@reflectionephemeral:

    Right this is my question, if not Boehner, who? No one will be able to heard the cats, so why not Boehner.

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  6. grumpy realist says:

    Well, of course Boehner is going to make noises about his staying on as Speaker. What is he going to say? “No, I’m under attack by a bunch of rabid weasels with the ethics of the Borgia Popes and the sense of political reality of the Jacobins”?

    Like or Dislike: Thumb up 8 Thumb down 1

  7. legion says:

    He’s so powerless it’s becoming a running gag:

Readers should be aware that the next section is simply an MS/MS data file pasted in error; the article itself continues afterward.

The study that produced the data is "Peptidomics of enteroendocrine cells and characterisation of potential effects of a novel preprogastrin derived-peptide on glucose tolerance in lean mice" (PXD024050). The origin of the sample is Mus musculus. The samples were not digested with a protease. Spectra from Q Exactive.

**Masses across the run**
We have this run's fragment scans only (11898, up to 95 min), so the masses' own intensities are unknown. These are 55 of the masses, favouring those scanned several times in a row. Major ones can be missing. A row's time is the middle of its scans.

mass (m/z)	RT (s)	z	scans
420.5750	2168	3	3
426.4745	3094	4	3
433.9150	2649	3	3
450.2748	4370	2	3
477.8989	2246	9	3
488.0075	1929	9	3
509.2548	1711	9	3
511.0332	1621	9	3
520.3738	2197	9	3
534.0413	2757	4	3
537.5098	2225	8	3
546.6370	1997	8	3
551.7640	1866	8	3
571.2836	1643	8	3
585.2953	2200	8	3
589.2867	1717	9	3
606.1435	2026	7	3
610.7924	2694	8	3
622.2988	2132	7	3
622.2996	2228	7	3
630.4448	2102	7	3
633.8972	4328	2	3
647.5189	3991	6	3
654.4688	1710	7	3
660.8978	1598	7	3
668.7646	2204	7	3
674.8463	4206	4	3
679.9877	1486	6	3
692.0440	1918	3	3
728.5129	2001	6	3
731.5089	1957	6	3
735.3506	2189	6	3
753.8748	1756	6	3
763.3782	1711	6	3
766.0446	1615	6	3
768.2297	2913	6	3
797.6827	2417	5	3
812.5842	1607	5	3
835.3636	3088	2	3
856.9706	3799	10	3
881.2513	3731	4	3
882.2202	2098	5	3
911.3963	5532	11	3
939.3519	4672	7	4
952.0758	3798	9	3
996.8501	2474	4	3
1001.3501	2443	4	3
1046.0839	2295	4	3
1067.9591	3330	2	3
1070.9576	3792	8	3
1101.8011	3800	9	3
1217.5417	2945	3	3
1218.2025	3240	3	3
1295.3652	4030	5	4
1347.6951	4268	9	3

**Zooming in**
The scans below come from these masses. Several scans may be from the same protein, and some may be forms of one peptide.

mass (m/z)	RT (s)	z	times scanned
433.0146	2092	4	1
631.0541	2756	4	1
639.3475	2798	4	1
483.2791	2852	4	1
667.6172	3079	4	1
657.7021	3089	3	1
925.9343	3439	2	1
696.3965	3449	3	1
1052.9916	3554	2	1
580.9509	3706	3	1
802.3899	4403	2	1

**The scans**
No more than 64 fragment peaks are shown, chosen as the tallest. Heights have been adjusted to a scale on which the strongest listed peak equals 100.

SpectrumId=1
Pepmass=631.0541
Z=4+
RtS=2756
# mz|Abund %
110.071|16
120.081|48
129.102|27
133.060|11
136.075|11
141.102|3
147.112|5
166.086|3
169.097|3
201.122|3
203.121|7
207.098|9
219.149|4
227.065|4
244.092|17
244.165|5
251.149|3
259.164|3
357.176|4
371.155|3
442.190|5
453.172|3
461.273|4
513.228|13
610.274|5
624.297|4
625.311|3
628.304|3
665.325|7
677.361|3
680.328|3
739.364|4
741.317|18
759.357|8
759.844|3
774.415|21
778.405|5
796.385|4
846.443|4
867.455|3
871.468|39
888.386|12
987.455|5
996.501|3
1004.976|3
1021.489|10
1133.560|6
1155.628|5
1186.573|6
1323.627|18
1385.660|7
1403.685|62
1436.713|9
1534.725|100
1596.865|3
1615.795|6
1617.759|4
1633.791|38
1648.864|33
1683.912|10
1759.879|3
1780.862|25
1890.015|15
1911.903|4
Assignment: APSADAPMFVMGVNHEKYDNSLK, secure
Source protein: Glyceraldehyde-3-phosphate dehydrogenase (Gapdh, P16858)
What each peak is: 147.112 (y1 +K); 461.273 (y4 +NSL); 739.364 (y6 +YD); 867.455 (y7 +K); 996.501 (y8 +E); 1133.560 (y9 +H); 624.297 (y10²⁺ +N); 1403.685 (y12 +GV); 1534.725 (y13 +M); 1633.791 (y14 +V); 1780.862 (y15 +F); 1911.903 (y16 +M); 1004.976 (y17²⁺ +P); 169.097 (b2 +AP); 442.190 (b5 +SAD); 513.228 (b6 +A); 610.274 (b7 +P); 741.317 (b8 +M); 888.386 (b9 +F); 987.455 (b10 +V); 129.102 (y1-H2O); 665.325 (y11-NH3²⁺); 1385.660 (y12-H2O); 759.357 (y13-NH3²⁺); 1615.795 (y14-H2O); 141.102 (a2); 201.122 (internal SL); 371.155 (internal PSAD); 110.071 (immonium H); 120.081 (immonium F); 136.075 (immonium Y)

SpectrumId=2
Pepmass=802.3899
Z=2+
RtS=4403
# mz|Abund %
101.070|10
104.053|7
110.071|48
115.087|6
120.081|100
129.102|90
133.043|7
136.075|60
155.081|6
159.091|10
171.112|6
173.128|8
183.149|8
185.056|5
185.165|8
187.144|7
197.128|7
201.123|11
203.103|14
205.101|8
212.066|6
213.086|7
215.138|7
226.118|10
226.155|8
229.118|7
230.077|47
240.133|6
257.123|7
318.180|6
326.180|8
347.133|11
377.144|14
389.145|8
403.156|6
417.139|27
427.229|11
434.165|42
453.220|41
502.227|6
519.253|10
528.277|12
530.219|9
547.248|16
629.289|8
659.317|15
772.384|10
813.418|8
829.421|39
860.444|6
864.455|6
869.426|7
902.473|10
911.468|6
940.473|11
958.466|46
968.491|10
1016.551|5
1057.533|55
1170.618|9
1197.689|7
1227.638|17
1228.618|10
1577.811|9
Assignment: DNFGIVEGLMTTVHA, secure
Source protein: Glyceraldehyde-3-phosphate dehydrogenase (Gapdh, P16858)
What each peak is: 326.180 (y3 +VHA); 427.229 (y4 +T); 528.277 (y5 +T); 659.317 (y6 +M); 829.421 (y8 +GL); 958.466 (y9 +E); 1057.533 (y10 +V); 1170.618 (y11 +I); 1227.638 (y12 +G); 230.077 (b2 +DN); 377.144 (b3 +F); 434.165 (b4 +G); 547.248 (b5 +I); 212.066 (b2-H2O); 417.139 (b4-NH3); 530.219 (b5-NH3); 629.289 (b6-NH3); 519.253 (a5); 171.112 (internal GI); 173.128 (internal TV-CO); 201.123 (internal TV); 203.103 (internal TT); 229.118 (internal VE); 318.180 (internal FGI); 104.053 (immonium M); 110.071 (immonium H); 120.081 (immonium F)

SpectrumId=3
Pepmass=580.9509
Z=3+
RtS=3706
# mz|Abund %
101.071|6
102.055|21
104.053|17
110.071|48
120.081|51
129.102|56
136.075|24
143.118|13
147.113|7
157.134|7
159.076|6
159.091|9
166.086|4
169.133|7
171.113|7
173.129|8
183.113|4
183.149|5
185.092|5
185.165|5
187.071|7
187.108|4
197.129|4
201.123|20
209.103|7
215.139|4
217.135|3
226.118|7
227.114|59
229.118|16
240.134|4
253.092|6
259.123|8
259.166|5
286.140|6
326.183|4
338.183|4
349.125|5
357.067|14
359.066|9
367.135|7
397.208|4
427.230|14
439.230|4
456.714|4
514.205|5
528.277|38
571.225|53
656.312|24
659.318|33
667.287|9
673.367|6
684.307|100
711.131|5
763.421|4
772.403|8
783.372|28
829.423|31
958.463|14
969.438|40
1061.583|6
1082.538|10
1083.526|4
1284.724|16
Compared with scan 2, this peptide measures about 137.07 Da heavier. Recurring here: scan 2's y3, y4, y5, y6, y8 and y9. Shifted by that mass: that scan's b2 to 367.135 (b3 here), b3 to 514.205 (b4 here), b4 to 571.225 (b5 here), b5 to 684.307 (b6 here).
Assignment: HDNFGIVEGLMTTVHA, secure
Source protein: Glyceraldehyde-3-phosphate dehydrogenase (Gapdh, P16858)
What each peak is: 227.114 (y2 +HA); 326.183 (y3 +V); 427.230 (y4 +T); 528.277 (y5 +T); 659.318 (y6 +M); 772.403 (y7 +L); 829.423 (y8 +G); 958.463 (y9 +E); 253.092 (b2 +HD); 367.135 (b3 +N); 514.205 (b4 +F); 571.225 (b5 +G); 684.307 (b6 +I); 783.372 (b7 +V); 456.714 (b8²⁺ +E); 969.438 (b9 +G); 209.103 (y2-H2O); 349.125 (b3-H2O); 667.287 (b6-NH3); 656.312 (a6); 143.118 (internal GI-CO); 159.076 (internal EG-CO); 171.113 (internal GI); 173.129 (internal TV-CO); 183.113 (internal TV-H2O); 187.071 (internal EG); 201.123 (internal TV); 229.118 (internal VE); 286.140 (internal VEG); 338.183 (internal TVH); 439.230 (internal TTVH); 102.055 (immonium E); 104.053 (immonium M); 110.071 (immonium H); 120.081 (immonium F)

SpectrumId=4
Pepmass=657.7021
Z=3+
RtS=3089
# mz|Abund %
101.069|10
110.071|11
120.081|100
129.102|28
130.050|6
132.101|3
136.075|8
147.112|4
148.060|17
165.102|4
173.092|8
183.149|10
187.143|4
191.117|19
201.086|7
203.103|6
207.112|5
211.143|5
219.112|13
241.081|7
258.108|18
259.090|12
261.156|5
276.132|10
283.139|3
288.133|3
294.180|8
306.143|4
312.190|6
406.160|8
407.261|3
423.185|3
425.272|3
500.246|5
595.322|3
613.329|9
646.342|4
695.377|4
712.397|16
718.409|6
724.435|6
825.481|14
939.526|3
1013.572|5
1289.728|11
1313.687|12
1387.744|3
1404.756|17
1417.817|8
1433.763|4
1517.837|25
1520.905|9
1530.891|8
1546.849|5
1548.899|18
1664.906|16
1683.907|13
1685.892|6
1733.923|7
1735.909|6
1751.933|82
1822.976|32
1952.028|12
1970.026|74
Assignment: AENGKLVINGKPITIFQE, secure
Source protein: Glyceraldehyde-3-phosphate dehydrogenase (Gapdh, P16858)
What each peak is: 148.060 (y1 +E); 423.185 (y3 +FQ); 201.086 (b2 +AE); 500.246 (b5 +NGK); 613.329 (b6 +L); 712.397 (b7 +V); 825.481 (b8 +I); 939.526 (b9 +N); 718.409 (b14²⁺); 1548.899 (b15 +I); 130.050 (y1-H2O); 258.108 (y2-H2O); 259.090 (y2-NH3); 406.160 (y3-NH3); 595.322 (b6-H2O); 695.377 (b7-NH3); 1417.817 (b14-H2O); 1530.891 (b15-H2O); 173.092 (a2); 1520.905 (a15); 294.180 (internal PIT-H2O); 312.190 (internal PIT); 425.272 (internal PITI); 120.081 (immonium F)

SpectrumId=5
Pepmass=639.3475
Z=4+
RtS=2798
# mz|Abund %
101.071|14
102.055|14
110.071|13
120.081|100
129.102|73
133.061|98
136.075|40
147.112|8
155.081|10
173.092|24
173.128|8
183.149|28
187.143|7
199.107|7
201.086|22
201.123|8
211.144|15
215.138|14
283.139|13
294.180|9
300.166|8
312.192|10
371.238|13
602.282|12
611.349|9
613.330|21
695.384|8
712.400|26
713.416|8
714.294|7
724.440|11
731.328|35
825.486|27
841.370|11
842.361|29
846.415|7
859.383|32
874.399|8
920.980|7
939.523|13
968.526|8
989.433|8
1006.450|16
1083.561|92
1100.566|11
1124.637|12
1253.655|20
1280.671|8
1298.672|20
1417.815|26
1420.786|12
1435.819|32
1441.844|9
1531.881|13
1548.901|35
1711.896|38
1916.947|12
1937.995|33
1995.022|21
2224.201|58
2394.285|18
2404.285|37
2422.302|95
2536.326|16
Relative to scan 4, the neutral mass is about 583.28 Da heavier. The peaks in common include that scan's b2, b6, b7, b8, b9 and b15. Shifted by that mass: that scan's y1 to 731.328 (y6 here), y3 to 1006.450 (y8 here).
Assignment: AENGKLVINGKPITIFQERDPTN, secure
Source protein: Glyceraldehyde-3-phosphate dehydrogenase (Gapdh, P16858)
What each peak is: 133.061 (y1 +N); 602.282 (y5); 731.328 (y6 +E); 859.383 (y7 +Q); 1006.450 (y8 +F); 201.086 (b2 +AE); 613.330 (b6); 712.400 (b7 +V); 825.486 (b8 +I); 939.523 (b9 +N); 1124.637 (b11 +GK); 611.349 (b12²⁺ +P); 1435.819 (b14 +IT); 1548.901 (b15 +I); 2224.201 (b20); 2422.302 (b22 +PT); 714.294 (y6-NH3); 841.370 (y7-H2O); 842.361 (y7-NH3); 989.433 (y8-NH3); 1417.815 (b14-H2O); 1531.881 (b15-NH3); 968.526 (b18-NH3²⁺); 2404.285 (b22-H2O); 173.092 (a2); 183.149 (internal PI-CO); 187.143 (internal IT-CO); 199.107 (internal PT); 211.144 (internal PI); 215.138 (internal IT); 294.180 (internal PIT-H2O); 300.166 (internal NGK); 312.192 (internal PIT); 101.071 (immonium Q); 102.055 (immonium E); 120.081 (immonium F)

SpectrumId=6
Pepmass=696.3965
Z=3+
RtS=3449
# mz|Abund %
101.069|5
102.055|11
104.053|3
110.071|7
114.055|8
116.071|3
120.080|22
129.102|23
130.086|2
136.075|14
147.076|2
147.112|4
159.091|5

It seems like only midday yesterday when Boehner said: “I’m convinced the president is unwilling to stand up to his own party.”

    But it’s mainly because the party he (in name, at least) leads simply will not unite behind anyone who has even the most tenuous grasp on reality. If the various splinter cells within the House GOP can even come together enough to throw him out, the only likely replacement would be Cantor, who is a) a bona fide moron and b) utterly incapable of out-thinking or out-maneuvering someone like Obama, but c) will happily tell the House caucus whatever lies they want to hear.

    Just the “leadership” they deserve.

    Like or Dislike: Thumb up 3 Thumb down 1

  8. stonetools says:

    @Brummagem Joe:

    Kornacki beat me to it. Boehner is speaker in name only. He has little or no leverage over a caucus 90% of whom were elected from over gerrymandered seats and are in no danger of being defeated provided they continue to act crazy. The danger arises if they cease acting crazy. This is a recipe for chaos.